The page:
If you’ve had clam chowder or fish chowder, you know that the seafood is mixed into the soup with the other ingredients.
As you can see in the photos, the chowder here is more dense than soupy. It’s like having potatoes and vegetables with your fish, scallops or shrimp, rather than a bowl of soup.
Chowder was brought to New England in the 17th century by Breton* fishermen, fishing the waters of Newfoundland, a large island off the east coast of what is now Canada.
They tossed some of the day’s catch into a large pot or cauldron, called a chaudière, from the Latin caldaria. The word is pronounced show-D’YAIR, which became chowder in English.
Chowders were a staple in fishing villages along the coast of France and in the Cornwall region of southwestern England.
On the ships that came to the New World, that soup was originally thickened with crushed ship’s biscuits. Now flour is used, but there’s a tradition of serving oyster crackers or saltines on the side.
While we now make corn chowder, chicken-corn chowder and variations, the first chowders in New England were the Breton fish chowders.
In addition to fish, there was a large supply of clams along the northern Atlantic coast. Thus, the now-iconic New England clam chowder was born (or merely clam chowder, as the residents then called it—here’s a recipe).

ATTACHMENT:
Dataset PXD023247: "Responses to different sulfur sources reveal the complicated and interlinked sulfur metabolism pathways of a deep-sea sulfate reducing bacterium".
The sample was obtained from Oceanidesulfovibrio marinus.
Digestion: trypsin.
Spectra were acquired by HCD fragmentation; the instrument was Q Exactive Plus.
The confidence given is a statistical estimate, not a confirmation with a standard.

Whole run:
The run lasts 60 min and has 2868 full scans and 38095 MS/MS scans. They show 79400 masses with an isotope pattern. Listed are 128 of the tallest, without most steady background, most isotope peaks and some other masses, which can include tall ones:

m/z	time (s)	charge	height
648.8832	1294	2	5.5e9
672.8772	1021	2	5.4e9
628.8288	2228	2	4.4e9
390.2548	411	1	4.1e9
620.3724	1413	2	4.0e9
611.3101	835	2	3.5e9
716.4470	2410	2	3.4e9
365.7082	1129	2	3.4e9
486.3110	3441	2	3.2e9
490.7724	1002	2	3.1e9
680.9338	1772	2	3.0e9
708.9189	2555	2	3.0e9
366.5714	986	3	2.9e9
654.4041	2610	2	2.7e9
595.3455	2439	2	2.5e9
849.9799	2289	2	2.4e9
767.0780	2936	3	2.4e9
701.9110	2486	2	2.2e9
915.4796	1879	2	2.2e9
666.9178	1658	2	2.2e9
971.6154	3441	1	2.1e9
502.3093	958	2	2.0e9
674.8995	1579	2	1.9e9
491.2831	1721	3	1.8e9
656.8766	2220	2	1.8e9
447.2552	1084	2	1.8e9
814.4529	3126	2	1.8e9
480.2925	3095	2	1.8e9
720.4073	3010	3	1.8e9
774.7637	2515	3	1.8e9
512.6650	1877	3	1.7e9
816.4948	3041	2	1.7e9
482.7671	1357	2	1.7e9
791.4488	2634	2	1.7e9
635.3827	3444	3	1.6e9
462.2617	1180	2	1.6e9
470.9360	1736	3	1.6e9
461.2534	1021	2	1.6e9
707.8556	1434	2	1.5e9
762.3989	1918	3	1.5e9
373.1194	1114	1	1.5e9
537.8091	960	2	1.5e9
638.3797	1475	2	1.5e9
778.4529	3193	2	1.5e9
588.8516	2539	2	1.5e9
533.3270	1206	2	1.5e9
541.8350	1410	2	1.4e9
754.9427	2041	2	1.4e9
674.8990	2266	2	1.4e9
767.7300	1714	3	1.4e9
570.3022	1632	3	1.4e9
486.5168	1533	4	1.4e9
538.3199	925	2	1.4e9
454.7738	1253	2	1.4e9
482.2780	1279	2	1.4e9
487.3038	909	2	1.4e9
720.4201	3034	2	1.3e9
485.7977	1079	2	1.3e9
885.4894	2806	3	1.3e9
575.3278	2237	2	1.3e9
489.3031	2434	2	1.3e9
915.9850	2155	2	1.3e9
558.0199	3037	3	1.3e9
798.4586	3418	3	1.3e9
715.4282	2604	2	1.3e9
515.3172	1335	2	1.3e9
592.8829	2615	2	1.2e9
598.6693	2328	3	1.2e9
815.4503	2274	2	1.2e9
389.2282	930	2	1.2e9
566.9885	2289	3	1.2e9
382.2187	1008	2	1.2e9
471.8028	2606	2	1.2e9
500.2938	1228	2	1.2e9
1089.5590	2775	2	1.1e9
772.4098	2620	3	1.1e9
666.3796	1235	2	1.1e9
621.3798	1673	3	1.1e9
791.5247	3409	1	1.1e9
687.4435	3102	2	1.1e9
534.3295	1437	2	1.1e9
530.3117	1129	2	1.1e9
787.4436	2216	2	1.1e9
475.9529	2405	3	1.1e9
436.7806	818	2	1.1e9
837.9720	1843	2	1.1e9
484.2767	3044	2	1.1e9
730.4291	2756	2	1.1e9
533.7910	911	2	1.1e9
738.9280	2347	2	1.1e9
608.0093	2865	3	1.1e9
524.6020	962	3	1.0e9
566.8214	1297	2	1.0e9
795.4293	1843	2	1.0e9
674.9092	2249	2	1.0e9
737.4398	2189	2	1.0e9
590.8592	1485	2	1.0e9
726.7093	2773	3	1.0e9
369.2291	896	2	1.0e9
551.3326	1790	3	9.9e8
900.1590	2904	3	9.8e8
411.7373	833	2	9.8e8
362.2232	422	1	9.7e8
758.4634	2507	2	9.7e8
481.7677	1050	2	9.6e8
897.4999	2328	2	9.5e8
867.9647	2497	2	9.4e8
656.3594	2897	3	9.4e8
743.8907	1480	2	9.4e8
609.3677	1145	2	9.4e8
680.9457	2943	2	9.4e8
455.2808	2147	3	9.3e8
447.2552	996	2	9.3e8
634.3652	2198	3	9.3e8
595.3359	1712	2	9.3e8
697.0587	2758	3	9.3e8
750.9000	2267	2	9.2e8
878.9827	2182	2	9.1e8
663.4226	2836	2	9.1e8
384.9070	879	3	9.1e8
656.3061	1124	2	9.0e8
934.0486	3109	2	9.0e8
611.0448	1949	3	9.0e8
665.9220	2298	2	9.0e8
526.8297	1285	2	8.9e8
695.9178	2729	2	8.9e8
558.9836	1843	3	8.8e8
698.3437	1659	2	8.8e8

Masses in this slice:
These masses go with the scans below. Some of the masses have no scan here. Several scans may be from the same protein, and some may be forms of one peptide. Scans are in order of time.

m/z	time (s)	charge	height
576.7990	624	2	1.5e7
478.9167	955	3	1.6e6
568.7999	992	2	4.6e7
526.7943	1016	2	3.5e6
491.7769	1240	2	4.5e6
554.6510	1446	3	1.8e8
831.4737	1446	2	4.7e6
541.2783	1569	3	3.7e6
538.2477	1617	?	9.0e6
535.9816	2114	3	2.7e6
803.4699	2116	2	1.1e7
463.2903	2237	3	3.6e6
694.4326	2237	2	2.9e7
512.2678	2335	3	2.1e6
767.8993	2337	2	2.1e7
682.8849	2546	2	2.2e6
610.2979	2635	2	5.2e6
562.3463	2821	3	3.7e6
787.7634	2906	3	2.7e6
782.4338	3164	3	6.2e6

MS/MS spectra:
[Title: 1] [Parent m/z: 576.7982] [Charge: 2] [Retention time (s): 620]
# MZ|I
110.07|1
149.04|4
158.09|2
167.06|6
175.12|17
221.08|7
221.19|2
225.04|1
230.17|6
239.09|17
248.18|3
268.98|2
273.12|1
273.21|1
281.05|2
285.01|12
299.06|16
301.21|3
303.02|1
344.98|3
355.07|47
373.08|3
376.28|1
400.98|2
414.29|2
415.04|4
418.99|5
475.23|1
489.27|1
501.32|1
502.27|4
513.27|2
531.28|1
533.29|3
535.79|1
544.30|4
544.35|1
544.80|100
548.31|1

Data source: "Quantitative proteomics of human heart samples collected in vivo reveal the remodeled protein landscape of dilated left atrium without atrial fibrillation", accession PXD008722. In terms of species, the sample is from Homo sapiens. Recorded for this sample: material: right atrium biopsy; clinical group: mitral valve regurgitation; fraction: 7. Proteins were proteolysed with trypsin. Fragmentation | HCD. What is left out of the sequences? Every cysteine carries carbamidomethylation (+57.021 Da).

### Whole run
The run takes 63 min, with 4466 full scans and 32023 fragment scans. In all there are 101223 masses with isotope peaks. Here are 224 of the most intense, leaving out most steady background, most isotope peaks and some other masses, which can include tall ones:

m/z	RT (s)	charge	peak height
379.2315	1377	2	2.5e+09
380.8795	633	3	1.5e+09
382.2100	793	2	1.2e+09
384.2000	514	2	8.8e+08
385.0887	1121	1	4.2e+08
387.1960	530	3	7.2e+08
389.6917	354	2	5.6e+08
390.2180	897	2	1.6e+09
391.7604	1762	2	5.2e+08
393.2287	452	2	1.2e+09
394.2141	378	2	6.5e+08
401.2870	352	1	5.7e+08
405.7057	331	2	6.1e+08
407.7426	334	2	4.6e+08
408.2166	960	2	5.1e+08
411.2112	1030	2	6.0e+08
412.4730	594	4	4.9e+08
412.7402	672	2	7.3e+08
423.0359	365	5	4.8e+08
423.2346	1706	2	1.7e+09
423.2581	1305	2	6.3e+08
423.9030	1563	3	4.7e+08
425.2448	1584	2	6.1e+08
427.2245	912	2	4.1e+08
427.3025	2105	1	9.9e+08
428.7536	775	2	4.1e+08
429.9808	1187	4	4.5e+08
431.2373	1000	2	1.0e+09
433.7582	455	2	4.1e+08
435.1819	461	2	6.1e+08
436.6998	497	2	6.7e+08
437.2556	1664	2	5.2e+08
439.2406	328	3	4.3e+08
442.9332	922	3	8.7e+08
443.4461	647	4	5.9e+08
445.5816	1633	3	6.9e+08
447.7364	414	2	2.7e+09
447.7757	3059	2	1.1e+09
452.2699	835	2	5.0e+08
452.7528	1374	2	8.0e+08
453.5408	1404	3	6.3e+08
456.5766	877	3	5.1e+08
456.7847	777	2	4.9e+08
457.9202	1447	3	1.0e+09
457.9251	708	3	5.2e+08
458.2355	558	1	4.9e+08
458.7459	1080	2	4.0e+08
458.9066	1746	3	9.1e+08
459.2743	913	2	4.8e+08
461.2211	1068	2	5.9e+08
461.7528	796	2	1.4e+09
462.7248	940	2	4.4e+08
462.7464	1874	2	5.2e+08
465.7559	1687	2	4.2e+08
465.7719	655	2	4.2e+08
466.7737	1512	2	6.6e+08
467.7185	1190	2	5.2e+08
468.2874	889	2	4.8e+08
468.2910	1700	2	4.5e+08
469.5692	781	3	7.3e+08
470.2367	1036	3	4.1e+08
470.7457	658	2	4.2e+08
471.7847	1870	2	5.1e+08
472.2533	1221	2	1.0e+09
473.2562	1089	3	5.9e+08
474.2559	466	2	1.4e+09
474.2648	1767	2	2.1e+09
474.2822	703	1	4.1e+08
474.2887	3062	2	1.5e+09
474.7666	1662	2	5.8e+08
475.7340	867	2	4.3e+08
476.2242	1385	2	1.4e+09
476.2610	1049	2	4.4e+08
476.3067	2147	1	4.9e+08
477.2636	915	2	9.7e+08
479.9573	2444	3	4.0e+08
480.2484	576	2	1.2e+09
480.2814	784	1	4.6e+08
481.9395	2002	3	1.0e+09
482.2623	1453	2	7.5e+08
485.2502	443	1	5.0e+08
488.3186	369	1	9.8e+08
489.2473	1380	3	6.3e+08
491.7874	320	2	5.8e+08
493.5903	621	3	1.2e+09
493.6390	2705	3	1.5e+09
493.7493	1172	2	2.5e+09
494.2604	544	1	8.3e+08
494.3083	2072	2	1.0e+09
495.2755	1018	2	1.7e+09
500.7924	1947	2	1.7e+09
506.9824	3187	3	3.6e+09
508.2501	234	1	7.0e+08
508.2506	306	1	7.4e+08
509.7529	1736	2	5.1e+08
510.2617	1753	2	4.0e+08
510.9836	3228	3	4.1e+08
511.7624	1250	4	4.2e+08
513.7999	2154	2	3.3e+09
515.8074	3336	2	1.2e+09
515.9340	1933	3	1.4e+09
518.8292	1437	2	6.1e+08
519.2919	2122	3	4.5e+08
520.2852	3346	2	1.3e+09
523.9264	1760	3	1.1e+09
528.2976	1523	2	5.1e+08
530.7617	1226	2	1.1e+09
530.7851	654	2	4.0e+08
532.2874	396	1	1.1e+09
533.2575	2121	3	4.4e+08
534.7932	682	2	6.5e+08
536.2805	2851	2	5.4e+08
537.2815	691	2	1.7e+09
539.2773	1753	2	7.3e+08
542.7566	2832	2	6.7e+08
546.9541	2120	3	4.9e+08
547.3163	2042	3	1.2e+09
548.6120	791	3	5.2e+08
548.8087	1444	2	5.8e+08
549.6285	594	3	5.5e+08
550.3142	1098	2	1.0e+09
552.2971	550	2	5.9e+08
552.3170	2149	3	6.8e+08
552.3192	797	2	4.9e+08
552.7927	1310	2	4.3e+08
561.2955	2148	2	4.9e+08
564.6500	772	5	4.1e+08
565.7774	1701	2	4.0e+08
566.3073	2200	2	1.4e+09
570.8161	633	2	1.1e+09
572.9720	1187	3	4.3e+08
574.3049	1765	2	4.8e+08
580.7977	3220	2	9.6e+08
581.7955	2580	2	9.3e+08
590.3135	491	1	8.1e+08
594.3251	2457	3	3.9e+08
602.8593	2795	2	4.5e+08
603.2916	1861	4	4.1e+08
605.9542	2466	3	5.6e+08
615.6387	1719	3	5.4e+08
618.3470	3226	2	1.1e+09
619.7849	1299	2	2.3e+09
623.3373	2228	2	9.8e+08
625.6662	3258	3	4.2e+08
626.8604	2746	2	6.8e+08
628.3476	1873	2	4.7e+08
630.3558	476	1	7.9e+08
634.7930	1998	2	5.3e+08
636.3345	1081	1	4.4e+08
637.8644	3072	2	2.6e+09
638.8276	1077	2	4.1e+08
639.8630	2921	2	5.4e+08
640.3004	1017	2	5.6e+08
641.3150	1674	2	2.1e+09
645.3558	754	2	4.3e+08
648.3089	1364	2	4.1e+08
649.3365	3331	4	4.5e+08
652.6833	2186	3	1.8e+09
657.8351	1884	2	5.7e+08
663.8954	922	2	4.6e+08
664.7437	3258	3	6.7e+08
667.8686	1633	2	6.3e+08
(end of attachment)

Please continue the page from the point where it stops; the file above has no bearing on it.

This recipe was created for with whitefish (cod, haddock, halibut, sea bass), which is used in a traditional New England fish chowder.
But you can go upscale and substitute salmon, scallops, shrimp, even lobster. You can also top the chowder with an assortment.
Ingredients For 2 Servings
 Topping this chowder with fish turns it into a hearty meal (both photos © Idaho Potato Commission).
1. HEAT the oil in a large skillet over medium heat. Add the onion and sauté until fragrant, about 3 minutes.
2. ADD the potatoes and corn. Sauté 2-3 minutes, then add the water or stock, salt and pepper and bring to a simmer. Cover, turn the heat down to low and simmer for 10 minutes or until the potatoes are fork tender. While the potatoes are simmering…
3. HEAT the remaining 1 tablespoon of oil in another skillet. Season the fish with salt and pepper and sear each side over medium high heat. Lower the heat and cook to your desired doneness. Set aside. When the potatoes are fork tender…
4. UNCOVER and cook off a little of the liquid. If desired, add a few tablespoons half and half or soy milk for a bit of extra creaminess; cook for a minute or two to thicken.
5. STIR in half of the basil. Taste and adjust the seasonings. Right before serving…
6. STIR in the remaining basil, saving a bit for garnish (editor’s note: julienne it for the garnish). Dish up the sweet corn chowder and top with the seared fish and basil.
*The smaller the dice, the faster the potatoes will cook.
†Breton refers to residents of Brittany, a region in northwest France.